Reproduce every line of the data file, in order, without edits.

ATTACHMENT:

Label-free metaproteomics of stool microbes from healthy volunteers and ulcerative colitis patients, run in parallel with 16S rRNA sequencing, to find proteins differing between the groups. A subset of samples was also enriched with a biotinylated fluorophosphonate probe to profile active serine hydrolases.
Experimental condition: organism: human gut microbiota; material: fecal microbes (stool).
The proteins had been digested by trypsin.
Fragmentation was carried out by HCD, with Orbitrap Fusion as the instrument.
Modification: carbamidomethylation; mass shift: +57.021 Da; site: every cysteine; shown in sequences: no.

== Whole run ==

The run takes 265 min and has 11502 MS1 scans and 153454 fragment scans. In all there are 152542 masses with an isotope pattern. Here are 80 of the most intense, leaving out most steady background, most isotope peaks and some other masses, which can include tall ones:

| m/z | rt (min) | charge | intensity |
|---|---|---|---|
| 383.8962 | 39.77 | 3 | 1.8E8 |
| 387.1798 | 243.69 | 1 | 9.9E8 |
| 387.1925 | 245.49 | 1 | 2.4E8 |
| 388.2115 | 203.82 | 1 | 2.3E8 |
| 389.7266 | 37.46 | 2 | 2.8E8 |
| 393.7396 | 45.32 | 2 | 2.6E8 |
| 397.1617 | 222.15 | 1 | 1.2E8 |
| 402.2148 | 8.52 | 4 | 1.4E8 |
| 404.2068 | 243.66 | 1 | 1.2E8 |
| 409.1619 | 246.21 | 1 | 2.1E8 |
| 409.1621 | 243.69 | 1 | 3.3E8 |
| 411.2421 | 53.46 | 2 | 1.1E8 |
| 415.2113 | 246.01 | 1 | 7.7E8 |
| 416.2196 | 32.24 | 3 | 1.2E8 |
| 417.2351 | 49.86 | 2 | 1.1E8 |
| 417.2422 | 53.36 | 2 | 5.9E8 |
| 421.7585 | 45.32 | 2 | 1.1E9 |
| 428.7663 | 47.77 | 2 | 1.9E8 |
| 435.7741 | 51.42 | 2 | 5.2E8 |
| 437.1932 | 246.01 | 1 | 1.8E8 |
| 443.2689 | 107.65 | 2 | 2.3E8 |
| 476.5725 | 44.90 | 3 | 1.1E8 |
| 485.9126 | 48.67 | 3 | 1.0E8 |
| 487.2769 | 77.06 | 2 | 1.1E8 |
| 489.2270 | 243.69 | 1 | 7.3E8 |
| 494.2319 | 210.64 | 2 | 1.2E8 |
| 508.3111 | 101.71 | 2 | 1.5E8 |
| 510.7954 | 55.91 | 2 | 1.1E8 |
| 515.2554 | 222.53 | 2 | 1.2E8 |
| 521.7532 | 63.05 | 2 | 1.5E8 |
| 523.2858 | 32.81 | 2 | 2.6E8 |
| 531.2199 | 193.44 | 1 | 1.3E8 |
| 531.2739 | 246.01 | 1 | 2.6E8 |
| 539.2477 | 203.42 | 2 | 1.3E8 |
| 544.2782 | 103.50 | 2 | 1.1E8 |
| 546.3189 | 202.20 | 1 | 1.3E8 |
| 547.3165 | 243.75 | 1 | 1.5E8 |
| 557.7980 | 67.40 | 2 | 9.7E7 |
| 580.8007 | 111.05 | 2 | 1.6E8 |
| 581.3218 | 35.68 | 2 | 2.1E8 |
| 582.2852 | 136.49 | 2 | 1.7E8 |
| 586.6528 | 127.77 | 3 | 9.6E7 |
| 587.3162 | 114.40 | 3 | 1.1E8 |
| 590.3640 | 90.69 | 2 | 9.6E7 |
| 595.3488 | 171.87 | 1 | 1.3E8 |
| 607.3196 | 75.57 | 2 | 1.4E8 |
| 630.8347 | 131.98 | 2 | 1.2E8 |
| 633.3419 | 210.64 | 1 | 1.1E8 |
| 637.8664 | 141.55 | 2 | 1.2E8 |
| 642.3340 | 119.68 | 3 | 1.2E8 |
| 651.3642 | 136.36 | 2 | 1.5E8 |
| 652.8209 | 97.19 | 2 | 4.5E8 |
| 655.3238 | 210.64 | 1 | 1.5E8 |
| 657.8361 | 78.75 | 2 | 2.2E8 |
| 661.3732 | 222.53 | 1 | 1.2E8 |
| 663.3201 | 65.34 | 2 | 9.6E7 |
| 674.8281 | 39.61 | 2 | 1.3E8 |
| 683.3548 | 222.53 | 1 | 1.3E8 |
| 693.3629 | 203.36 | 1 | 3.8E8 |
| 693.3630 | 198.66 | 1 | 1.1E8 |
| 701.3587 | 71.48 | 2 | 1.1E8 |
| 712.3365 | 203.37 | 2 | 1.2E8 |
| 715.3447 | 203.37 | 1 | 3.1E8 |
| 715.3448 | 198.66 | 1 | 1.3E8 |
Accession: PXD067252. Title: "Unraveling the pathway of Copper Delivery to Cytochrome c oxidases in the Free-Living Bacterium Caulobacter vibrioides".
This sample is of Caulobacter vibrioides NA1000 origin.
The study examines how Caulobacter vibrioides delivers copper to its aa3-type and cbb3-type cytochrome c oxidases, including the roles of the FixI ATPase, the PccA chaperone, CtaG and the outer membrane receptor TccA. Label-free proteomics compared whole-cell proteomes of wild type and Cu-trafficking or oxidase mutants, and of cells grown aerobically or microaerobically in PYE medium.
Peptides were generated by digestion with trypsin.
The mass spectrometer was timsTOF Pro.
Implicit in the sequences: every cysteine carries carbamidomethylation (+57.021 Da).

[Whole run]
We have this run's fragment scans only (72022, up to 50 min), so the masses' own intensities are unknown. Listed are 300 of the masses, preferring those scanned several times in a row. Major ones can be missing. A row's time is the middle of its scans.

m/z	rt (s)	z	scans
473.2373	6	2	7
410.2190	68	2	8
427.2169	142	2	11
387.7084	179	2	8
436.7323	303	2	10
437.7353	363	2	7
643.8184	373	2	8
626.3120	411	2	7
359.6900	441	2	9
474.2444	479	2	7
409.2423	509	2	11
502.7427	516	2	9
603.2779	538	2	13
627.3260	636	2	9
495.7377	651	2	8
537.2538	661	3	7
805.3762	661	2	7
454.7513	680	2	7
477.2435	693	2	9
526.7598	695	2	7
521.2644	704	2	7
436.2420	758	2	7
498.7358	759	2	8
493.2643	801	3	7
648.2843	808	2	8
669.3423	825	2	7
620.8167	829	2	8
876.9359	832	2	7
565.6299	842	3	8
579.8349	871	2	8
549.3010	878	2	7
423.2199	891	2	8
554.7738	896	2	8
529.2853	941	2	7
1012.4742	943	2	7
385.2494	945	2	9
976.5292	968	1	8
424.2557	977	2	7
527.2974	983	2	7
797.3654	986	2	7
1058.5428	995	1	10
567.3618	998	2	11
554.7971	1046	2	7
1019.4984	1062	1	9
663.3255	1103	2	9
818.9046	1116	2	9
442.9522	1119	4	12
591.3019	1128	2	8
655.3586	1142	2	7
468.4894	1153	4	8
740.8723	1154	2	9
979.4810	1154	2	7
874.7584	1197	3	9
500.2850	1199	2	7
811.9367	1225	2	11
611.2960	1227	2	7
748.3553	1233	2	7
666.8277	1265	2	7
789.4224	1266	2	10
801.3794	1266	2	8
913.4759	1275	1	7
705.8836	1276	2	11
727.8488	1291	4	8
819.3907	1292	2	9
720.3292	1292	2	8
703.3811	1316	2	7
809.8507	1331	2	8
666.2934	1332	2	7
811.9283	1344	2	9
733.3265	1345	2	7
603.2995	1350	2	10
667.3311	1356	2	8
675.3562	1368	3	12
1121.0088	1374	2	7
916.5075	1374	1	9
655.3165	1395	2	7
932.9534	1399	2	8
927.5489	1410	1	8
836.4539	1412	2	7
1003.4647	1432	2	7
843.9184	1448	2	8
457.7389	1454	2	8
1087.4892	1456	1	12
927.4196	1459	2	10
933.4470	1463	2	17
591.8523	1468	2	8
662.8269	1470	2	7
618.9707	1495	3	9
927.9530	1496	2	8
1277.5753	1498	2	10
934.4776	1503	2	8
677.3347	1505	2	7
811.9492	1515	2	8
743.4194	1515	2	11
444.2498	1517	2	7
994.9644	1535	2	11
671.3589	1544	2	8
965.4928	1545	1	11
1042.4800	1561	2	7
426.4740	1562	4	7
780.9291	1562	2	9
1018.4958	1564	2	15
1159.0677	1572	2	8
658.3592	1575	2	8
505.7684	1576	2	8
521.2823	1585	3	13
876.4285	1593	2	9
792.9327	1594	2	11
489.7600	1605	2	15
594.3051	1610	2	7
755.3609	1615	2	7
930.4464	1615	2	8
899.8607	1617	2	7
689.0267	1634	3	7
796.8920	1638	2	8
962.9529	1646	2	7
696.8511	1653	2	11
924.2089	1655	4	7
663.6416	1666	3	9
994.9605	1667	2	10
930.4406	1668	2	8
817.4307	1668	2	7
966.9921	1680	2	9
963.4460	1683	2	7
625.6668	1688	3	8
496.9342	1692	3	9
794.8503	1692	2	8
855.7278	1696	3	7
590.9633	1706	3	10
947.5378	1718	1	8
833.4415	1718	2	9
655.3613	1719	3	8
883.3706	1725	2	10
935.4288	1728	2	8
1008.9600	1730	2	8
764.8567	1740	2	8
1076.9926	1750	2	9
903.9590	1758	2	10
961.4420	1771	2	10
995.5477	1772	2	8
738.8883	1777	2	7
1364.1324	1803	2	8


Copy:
Label-free metaproteomics of stool microbes from healthy volunteers and ulcerative colitis patients, run in parallel with 16S rRNA sequencing, to find proteins differing between the groups. A subset of samples was also enriched with a biotinylated fluorophosphonate probe to profile active serine hydrolases.
Experimental condition: organism: human gut microbiota; material: fecal microbes (stool).
The proteins had been digested by trypsin.
Fragmentation was carried out by HCD, with Orbitrap Fusion as the instrument.
Modification: carbamidomethylation; mass shift: +57.021 Da; site: every cysteine; shown in sequences: no.

== Whole run ==

The run takes 265 min and has 11502 MS1 scans and 153454 fragment scans. In all there are 152542 masses with an isotope pattern. Here are 80 of the most intense, leaving out most steady background, most isotope peaks and some other masses, which can include tall ones:

| m/z | rt (min) | charge | intensity |
|---|---|---|---|
| 383.8962 | 39.77 | 3 | 1.8E8 |
| 387.1798 | 243.69 | 1 | 9.9E8 |
| 387.1925 | 245.49 | 1 | 2.4E8 |
| 388.2115 | 203.82 | 1 | 2.3E8 |
| 389.7266 | 37.46 | 2 | 2.8E8 |
| 393.7396 | 45.32 | 2 | 2.6E8 |
| 397.1617 | 222.15 | 1 | 1.2E8 |
| 402.2148 | 8.52 | 4 | 1.4E8 |
| 404.2068 | 243.66 | 1 | 1.2E8 |
| 409.1619 | 246.21 | 1 | 2.1E8 |
| 409.1621 | 243.69 | 1 | 3.3E8 |
| 411.2421 | 53.46 | 2 | 1.1E8 |
| 415.2113 | 246.01 | 1 | 7.7E8 |
| 416.2196 | 32.24 | 3 | 1.2E8 |
| 417.2351 | 49.86 | 2 | 1.1E8 |
| 417.2422 | 53.36 | 2 | 5.9E8 |
| 421.7585 | 45.32 | 2 | 1.1E9 |
| 428.7663 | 47.77 | 2 | 1.9E8 |
| 435.7741 | 51.42 | 2 | 5.2E8 |
| 437.1932 | 246.01 | 1 | 1.8E8 |
| 443.2689 | 107.65 | 2 | 2.3E8 |
| 476.5725 | 44.90 | 3 | 1.1E8 |
| 485.9126 | 48.67 | 3 | 1.0E8 |
| 487.2769 | 77.06 | 2 | 1.1E8 |
| 489.2270 | 243.69 | 1 | 7.3E8 |
| 494.2319 | 210.64 | 2 | 1.2E8 |
| 508.3111 | 101.71 | 2 | 1.5E8 |
| 510.7954 | 55.91 | 2 | 1.1E8 |
| 515.2554 | 222.53 | 2 | 1.2E8 |
| 521.7532 | 63.05 | 2 | 1.5E8 |
| 523.2858 | 32.81 | 2 | 2.6E8 |
| 531.2199 | 193.44 | 1 | 1.3E8 |
| 531.2739 | 246.01 | 1 | 2.6E8 |
| 539.2477 | 203.42 | 2 | 1.3E8 |
| 544.2782 | 103.50 | 2 | 1.1E8 |
| 546.3189 | 202.20 | 1 | 1.3E8 |
| 547.3165 | 243.75 | 1 | 1.5E8 |
| 557.7980 | 67.40 | 2 | 9.7E7 |
| 580.8007 | 111.05 | 2 | 1.6E8 |
| 581.3218 | 35.68 | 2 | 2.1E8 |
| 582.2852 | 136.49 | 2 | 1.7E8 |
| 586.6528 | 127.77 | 3 | 9.6E7 |
| 587.3162 | 114.40 | 3 | 1.1E8 |
| 590.3640 | 90.69 | 2 | 9.6E7 |
| 595.3488 | 171.87 | 1 | 1.3E8 |
| 607.3196 | 75.57 | 2 | 1.4E8 |
| 630.8347 | 131.98 | 2 | 1.2E8 |
| 633.3419 | 210.64 | 1 | 1.1E8 |
| 637.8664 | 141.55 | 2 | 1.2E8 |
| 642.3340 | 119.68 | 3 | 1.2E8 |
| 651.3642 | 136.36 | 2 | 1.5E8 |
| 652.8209 | 97.19 | 2 | 4.5E8 |
| 655.3238 | 210.64 | 1 | 1.5E8 |
| 657.8361 | 78.75 | 2 | 2.2E8 |
| 661.3732 | 222.53 | 1 | 1.2E8 |
| 663.3201 | 65.34 | 2 | 9.6E7 |
| 674.8281 | 39.61 | 2 | 1.3E8 |
| 683.3548 | 222.53 | 1 | 1.3E8 |
| 693.3629 | 203.36 | 1 | 3.8E8 |
| 693.3630 | 198.66 | 1 | 1.1E8 |
| 701.3587 | 71.48 | 2 | 1.1E8 |
| 712.3365 | 203.37 | 2 | 1.2E8 |
| 715.3447 | 203.37 | 1 | 3.1E8 |
| 715.3448 | 198.66 | 1 | 1.3E8 |
Accession: PXD067252. Title: "Unraveling the pathway of Copper Delivery to Cytochrome c oxidases in the Free-Living Bacterium Caulobacter vibrioides".
This sample is of Caulobacter vibrioides NA1000 origin.
The study examines how Caulobacter vibrioides delivers copper to its aa3-type and cbb3-type cytochrome c oxidases, including the roles of the FixI ATPase, the PccA chaperone, CtaG and the outer membrane receptor TccA. Label-free proteomics compared whole-cell proteomes of wild type and Cu-trafficking or oxidase mutants, and of cells grown aerobically or microaerobically in PYE medium.
Peptides were generated by digestion with trypsin.
The mass spectrometer was timsTOF Pro.
Implicit in the sequences: every cysteine carries carbamidomethylation (+57.021 Da).

[Whole run]
We have this run's fragment scans only (72022, up to 50 min), so the masses' own intensities are unknown. Listed are 300 of the masses, preferring those scanned several times in a row. Major ones can be missing. A row's time is the middle of its scans.

m/z	rt (s)	z	scans
473.2373	6	2	7
410.2190	68	2	8
427.2169	142	2	11
387.7084	179	2	8
436.7323	303	2	10
437.7353	363	2	7
643.8184	373	2	8
626.3120	411	2	7
359.6900	441	2	9
474.2444	479	2	7
409.2423	509	2	11
502.7427	516	2	9
603.2779	538	2	13
627.3260	636	2	9
495.7377	651	2	8
537.2538	661	3	7
805.3762	661	2	7
454.7513	680	2	7
477.2435	693	2	9
526.7598	695	2	7
521.2644	704	2	7
436.2420	758	2	7
498.7358	759	2	8
493.2643	801	3	7
648.2843	808	2	8
669.3423	825	2	7
620.8167	829	2	8
876.9359	832	2	7
565.6299	842	3	8
579.8349	871	2	8
549.3010	878	2	7
423.2199	891	2	8
554.7738	896	2	8
529.2853	941	2	7
1012.4742	943	2	7
385.2494	945	2	9
976.5292	968	1	8
424.2557	977	2	7
527.2974	983	2	7
797.3654	986	2	7
1058.5428	995	1	10
567.3618	998	2	11
554.7971	1046	2	7
1019.4984	1062	1	9
663.3255	1103	2	9
818.9046	1116	2	9
442.9522	1119	4	12
591.3019	1128	2	8
655.3586	1142	2	7
468.4894	1153	4	8
740.8723	1154	2	9
979.4810	1154	2	7
874.7584	1197	3	9
500.2850	1199	2	7
811.9367	1225	2	11
611.2960	1227	2	7
748.3553	1233	2	7
666.8277	1265	2	7
789.4224	1266	2	10
801.3794	1266	2	8
913.4759	1275	1	7
705.8836	1276	2	11
727.8488	1291	4	8
819.3907	1292	2	9
720.3292	1292	2	8
703.3811	1316	2	7
809.8507	1331	2	8
666.2934	1332	2	7
811.9283	1344	2	9
733.3265	1345	2	7
603.2995	1350	2	10
667.3311	1356	2	8
675.3562	1368	3	12
1121.0088	1374	2	7
916.5075	1374	1	9
655.3165	1395	2	7
932.9534	1399	2	8
927.5489	1410	1	8
836.4539	1412	2	7
1003.4647	1432	2	7
843.9184	1448	2	8
457.7389	1454	2	8
1087.4892	1456	1	12
927.4196	1459	2	10
933.4470	1463	2	17
591.8523	1468	2	8
662.8269	1470	2	7
618.9707	1495	3	9
927.9530	1496	2	8
1277.5753	1498	2	10
934.4776	1503	2	8
677.3347	1505	2	7
811.9492	1515	2	8
743.4194	1515	2	11
444.2498	1517	2	7
994.9644	1535	2	11
671.3589	1544	2	8
965.4928	1545	1	11
1042.4800	1561	2	7
426.4740	1562	4	7
780.9291	1562	2	9
1018.4958	1564	2	15
1159.0677	1572	2	8
658.3592	1575	2	8
505.7684	1576	2	8
521.2823	1585	3	13
876.4285	1593	2	9
792.9327	1594	2	11
489.7600	1605	2	15
594.3051	1610	2	7
755.3609	1615	2	7
930.4464	1615	2	8
899.8607	1617	2	7
689.0267	1634	3	7
796.8920	1638	2	8
962.9529	1646	2	7
696.8511	1653	2	11
924.2089	1655	4	7
663.6416	1666	3	9
994.9605	1667	2	10
930.4406	1668	2	8
817.4307	1668	2	7
966.9921	1680	2	9
963.4460	1683	2	7
625.6668	1688	3	8
496.9342	1692	3	9
794.8503	1692	2	8
855.7278	1696	3	7
590.9633	1706	3	10
947.5378	1718	1	8
833.4415	1718	2	9
655.3613	1719	3	8
883.3706	1725	2	10
935.4288	1728	2	8
1008.9600	1730	2	8
764.8567	1740	2	8
1076.9926	1750	2	9
903.9590	1758	2	10
961.4420	1771	2	10
995.5477	1772	2	8
738.8883	1777	2	7
1364.1324	1803	2	8